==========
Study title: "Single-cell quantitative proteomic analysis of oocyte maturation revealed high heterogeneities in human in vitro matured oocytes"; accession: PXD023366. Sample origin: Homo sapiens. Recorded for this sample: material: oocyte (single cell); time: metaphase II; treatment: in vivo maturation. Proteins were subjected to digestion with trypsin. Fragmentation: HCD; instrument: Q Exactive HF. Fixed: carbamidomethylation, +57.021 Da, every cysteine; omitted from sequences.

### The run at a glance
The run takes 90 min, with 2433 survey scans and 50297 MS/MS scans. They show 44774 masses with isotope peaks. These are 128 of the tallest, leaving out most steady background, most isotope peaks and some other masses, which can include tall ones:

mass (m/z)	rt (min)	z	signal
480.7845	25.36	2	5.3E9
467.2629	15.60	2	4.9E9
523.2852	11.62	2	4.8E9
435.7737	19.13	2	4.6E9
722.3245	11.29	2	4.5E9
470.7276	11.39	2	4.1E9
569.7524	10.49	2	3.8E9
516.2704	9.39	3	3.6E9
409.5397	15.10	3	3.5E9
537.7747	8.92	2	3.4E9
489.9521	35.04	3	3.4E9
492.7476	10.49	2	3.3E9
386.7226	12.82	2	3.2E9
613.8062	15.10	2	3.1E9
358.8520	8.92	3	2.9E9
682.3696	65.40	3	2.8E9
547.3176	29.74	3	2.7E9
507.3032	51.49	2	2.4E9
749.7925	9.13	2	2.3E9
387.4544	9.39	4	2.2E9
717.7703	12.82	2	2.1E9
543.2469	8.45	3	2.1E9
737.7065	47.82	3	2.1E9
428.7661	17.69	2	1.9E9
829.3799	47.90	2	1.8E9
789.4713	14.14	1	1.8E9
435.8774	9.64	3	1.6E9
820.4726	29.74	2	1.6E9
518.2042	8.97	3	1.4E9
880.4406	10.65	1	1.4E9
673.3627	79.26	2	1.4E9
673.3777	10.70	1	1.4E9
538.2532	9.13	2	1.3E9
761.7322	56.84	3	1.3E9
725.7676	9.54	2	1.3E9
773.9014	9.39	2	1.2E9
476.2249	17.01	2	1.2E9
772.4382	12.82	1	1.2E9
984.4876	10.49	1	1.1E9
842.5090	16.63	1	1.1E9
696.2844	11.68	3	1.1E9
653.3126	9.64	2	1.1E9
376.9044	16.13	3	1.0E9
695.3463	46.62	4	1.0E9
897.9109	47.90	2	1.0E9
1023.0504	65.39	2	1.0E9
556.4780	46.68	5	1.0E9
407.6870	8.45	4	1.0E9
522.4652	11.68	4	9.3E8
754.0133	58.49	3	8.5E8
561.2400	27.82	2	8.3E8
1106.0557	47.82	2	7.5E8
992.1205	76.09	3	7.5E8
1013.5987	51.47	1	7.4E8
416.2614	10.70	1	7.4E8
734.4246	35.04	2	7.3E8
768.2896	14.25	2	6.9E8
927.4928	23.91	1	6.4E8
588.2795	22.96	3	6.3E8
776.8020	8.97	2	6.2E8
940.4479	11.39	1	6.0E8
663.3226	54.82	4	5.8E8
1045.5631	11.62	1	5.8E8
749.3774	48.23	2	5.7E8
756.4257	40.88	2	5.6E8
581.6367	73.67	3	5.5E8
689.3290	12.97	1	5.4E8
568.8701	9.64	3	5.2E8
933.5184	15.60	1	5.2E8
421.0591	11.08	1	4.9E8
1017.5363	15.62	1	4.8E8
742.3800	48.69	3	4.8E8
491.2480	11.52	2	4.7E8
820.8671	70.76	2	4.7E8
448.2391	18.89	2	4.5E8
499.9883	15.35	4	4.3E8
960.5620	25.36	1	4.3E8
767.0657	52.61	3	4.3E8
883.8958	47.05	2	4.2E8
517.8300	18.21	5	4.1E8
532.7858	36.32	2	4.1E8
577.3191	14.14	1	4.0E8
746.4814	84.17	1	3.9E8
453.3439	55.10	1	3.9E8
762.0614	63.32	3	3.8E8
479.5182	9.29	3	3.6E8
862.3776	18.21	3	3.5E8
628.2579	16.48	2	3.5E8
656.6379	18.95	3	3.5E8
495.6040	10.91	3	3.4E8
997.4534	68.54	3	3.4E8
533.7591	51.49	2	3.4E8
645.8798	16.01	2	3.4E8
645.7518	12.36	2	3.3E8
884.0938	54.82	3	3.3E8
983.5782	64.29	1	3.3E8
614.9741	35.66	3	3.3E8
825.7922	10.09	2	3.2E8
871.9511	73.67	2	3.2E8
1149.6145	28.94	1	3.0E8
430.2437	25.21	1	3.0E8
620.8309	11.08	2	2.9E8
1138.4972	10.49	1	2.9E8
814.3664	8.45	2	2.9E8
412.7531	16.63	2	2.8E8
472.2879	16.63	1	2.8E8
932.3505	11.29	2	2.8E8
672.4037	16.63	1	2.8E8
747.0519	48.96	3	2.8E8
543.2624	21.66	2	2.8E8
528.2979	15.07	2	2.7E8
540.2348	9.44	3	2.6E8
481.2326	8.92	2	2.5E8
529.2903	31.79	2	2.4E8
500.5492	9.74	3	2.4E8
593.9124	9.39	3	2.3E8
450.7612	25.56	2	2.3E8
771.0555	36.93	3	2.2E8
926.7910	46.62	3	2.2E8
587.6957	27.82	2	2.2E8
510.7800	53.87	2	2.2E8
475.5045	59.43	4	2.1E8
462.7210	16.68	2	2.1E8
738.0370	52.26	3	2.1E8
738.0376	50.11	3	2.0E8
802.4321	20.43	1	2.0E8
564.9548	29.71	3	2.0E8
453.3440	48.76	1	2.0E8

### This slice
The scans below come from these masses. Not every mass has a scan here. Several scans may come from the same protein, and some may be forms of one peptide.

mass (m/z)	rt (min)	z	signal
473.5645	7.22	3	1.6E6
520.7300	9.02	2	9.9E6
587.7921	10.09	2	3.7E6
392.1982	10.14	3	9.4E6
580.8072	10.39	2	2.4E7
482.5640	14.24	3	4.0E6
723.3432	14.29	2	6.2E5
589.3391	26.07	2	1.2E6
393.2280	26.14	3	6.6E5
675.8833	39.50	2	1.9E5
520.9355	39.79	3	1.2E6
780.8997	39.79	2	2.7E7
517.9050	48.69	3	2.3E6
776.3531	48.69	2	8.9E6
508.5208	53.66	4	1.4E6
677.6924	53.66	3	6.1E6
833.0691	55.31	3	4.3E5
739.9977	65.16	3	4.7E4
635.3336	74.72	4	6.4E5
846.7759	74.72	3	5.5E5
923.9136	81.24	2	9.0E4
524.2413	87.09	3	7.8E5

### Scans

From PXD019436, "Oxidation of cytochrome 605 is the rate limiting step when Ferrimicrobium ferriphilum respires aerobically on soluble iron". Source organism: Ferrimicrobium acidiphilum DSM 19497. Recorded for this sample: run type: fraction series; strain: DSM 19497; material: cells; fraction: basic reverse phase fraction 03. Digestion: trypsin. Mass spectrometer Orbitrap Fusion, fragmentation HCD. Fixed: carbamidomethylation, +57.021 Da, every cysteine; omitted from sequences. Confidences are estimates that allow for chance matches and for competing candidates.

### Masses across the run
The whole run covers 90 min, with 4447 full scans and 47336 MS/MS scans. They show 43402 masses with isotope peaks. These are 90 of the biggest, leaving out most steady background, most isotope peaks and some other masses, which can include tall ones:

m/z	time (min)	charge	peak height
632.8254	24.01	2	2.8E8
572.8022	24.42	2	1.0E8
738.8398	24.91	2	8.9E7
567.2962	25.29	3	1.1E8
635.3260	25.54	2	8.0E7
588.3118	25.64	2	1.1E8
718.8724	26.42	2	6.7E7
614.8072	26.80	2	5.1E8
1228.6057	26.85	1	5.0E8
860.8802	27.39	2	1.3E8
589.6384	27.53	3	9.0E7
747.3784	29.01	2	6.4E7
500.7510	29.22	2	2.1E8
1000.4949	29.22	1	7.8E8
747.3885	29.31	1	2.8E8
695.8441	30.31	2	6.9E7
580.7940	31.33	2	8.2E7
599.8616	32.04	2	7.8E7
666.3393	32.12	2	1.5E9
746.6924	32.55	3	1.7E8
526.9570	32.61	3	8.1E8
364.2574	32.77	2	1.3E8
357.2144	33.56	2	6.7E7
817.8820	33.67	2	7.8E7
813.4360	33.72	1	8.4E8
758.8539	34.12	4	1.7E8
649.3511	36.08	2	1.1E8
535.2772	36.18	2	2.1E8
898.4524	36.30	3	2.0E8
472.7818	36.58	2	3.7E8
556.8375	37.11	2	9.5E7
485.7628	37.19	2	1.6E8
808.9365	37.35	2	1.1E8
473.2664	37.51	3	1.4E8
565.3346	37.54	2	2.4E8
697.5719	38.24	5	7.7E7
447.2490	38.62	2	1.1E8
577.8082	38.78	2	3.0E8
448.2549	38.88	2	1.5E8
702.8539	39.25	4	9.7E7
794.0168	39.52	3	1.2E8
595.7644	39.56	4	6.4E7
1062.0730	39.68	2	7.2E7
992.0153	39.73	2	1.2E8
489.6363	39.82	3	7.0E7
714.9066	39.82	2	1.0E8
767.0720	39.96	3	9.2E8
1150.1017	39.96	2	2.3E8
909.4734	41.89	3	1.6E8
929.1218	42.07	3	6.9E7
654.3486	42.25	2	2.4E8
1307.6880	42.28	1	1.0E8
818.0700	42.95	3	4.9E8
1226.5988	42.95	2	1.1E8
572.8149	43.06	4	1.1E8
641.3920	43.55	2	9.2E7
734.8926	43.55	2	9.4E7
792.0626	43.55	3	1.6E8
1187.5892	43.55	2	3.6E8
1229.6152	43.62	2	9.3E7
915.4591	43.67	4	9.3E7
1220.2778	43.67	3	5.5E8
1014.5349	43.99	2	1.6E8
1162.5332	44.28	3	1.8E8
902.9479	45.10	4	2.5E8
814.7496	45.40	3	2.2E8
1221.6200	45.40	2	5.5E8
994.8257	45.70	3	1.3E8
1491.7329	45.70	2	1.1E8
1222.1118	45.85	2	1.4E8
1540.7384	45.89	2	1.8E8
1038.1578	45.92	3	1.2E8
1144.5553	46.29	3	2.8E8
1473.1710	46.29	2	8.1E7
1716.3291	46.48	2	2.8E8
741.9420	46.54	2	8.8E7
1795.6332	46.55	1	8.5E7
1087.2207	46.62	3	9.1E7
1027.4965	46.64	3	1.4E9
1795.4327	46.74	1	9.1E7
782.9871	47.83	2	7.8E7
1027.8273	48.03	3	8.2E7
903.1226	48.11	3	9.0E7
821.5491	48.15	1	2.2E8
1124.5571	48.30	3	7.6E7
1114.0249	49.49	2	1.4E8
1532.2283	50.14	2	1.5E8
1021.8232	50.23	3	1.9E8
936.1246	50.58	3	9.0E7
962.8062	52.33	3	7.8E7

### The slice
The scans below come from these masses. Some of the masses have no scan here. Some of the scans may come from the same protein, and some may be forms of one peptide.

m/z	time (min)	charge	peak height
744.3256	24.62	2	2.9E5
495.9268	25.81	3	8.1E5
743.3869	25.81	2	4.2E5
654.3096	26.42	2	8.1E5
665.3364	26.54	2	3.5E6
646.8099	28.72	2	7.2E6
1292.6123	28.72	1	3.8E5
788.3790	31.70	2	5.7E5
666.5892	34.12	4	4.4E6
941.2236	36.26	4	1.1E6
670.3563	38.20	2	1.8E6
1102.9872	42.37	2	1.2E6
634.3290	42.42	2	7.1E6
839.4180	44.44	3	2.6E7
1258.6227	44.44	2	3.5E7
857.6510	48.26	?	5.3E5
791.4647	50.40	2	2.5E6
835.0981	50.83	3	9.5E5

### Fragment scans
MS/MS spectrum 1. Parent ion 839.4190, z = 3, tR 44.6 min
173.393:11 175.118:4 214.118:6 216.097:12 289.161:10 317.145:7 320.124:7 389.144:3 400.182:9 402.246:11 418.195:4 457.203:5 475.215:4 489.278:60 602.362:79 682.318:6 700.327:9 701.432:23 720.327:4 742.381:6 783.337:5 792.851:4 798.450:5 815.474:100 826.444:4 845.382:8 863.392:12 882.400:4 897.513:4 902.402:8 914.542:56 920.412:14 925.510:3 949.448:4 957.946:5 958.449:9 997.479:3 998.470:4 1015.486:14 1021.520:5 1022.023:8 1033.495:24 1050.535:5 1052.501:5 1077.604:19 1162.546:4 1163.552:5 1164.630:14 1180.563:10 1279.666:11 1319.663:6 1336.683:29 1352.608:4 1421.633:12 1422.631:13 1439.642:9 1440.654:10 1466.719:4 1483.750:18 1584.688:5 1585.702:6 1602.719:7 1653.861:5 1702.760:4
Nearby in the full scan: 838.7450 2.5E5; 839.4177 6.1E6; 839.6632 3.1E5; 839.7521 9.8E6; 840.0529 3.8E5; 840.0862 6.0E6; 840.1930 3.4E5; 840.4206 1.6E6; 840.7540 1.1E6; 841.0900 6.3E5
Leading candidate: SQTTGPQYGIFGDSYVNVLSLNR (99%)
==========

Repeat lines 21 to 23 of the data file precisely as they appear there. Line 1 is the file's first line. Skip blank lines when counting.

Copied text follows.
547.3176	29.74	3	2.7E9
507.3032	51.49	2	2.4E9
749.7925	9.13	2	2.3E9